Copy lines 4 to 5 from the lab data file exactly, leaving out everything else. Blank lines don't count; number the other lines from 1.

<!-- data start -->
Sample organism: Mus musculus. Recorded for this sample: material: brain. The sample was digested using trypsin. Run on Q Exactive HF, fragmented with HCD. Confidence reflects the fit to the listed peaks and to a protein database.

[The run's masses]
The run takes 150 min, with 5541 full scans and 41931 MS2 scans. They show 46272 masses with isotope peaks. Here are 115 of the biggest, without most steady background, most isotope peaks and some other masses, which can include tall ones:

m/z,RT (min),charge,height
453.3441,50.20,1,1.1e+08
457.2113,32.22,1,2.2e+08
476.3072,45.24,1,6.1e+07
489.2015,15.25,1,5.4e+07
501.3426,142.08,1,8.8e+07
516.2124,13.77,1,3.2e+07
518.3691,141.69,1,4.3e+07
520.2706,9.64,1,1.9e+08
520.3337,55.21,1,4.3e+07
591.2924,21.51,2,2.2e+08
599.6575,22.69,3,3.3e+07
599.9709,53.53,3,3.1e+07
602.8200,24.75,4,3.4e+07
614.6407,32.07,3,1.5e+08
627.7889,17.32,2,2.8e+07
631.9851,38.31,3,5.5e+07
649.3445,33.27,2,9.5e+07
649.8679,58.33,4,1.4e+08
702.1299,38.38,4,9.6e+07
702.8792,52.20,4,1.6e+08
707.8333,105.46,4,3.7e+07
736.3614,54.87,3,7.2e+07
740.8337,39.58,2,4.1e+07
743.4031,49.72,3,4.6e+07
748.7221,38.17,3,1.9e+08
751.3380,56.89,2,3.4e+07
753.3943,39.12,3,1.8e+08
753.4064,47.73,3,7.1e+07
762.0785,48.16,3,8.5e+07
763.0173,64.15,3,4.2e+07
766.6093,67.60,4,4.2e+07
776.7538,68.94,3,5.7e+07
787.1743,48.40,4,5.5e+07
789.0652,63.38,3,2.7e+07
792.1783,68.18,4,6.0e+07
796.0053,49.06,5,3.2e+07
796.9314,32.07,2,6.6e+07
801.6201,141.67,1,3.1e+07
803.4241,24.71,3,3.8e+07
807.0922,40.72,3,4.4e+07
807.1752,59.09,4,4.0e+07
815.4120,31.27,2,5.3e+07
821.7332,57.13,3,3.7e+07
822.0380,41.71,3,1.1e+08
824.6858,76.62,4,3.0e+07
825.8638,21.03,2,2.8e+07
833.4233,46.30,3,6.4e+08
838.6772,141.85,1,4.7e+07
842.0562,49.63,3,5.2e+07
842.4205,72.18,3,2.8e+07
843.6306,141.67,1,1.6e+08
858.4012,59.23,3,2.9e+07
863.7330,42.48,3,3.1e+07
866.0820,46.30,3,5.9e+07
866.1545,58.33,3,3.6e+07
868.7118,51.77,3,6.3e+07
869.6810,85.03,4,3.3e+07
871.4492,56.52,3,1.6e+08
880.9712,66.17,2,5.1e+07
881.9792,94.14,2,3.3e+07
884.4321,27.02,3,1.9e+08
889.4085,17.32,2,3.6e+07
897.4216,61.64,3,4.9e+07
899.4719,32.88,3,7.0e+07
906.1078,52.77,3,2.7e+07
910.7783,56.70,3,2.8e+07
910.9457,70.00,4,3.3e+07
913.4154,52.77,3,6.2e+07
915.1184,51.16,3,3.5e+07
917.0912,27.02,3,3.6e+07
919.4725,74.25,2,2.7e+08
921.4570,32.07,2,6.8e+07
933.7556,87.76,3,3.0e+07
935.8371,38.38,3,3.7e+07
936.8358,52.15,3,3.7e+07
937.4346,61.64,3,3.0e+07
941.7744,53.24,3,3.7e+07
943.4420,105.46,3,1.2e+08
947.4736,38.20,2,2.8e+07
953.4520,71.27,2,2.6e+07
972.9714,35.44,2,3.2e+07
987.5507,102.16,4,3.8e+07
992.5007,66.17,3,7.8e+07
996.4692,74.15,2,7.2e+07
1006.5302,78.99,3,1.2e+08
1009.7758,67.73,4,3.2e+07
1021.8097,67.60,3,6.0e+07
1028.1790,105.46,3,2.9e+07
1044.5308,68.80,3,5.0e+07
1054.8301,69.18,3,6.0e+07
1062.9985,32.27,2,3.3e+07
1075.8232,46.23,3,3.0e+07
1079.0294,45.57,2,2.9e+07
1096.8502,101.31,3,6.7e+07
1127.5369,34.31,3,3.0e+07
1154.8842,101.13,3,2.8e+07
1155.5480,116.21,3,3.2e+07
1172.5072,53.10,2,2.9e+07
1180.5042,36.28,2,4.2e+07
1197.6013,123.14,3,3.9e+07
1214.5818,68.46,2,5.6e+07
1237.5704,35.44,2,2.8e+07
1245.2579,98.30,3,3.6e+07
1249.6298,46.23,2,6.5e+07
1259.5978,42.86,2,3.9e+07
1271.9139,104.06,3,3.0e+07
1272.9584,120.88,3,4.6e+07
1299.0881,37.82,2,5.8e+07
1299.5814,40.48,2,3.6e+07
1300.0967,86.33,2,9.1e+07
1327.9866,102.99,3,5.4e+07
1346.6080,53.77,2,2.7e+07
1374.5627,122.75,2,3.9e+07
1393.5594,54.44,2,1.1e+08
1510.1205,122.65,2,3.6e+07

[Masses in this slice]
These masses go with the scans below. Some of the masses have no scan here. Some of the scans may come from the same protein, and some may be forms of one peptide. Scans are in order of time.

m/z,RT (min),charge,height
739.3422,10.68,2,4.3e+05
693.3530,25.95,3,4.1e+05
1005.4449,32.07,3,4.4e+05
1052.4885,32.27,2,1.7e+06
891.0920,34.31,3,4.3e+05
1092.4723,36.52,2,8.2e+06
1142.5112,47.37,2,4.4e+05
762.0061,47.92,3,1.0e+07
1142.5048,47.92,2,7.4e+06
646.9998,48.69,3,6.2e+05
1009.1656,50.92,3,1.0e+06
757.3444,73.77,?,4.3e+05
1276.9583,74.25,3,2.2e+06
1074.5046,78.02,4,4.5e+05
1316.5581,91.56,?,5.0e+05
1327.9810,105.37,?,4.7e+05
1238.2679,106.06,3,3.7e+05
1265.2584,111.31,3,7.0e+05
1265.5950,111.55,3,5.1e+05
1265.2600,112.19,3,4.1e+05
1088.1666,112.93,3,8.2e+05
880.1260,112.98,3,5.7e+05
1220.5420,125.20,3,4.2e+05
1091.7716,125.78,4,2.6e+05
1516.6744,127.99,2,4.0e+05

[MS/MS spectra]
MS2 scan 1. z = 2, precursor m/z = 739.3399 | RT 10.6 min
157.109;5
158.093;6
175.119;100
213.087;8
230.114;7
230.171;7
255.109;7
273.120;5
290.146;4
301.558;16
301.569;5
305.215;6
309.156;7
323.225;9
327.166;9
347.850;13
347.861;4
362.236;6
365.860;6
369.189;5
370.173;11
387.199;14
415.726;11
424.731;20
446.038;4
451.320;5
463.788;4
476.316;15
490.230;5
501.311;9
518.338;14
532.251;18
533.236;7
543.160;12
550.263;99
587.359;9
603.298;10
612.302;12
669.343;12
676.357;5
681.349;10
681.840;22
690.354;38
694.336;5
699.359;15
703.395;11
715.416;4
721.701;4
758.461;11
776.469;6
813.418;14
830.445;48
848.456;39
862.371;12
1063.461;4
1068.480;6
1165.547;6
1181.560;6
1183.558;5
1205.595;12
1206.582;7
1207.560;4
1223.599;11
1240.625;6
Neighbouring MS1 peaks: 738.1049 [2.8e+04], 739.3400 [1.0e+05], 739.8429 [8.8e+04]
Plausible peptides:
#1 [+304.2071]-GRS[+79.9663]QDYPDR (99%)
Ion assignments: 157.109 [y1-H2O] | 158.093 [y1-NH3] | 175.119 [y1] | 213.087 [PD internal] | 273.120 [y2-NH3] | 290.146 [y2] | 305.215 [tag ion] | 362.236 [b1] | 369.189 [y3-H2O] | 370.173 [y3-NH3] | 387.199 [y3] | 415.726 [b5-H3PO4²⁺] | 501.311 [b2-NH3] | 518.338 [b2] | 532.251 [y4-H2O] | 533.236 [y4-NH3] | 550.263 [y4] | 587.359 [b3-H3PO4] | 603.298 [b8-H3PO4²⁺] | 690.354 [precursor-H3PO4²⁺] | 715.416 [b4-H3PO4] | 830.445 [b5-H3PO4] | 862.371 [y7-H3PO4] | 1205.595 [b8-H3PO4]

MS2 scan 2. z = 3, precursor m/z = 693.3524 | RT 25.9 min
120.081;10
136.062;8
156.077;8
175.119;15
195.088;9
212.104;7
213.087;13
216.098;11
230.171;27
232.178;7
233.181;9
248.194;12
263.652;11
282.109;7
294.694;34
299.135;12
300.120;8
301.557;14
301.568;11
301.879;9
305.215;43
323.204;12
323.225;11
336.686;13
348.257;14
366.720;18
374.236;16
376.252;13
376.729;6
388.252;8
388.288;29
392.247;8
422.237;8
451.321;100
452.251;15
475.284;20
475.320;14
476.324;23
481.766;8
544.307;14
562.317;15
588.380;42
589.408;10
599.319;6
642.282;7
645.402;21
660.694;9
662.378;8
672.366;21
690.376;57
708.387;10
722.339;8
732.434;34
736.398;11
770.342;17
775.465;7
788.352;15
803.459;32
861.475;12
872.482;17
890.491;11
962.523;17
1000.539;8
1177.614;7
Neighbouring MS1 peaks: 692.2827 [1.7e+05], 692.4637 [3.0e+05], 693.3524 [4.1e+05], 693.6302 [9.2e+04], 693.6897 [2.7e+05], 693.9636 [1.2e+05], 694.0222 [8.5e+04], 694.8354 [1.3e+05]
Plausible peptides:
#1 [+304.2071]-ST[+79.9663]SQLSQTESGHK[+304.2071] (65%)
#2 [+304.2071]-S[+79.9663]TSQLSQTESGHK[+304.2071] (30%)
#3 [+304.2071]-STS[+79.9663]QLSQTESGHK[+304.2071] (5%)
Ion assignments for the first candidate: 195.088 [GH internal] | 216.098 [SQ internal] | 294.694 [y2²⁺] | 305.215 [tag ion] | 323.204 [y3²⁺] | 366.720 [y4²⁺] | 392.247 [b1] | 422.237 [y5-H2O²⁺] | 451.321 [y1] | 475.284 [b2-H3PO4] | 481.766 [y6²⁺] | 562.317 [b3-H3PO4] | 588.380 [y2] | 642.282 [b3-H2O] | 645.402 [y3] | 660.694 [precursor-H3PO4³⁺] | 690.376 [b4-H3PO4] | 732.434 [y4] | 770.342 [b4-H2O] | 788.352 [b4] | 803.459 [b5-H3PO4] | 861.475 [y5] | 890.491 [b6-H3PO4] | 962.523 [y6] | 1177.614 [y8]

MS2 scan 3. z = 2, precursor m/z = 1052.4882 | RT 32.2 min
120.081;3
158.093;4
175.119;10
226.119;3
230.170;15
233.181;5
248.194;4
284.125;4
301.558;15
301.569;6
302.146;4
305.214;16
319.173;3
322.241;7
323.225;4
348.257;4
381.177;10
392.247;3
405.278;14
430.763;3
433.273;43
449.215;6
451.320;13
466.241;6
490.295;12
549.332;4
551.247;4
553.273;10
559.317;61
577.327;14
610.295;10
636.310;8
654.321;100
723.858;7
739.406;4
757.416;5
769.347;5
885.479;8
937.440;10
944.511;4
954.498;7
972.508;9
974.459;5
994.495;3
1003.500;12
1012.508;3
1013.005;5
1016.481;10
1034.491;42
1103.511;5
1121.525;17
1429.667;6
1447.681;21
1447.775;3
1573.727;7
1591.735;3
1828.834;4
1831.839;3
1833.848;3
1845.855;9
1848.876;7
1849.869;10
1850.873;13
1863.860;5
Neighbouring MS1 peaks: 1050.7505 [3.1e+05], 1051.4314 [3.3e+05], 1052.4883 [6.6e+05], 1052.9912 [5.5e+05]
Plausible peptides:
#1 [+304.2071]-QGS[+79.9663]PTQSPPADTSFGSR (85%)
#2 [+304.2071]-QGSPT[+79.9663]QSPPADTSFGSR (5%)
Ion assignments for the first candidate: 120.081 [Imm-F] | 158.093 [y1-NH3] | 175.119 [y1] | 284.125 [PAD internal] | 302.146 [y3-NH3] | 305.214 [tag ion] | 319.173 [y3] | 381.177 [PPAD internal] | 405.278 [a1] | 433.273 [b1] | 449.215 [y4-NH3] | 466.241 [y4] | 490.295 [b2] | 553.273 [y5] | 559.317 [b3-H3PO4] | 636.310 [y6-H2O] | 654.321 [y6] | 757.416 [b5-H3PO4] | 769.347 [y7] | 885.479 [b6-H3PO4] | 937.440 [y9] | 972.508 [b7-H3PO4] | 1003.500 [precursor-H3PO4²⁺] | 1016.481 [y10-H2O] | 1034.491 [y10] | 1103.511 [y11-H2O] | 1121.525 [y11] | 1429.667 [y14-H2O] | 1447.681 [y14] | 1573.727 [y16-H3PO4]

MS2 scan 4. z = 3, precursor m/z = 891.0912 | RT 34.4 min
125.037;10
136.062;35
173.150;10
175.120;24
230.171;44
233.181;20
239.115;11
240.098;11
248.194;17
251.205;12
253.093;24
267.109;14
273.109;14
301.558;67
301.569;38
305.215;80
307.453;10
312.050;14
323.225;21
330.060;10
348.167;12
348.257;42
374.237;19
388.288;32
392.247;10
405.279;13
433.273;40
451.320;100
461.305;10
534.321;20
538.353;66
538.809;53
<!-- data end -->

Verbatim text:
m/z,RT (min),charge,height
453.3441,50.20,1,1.1e+08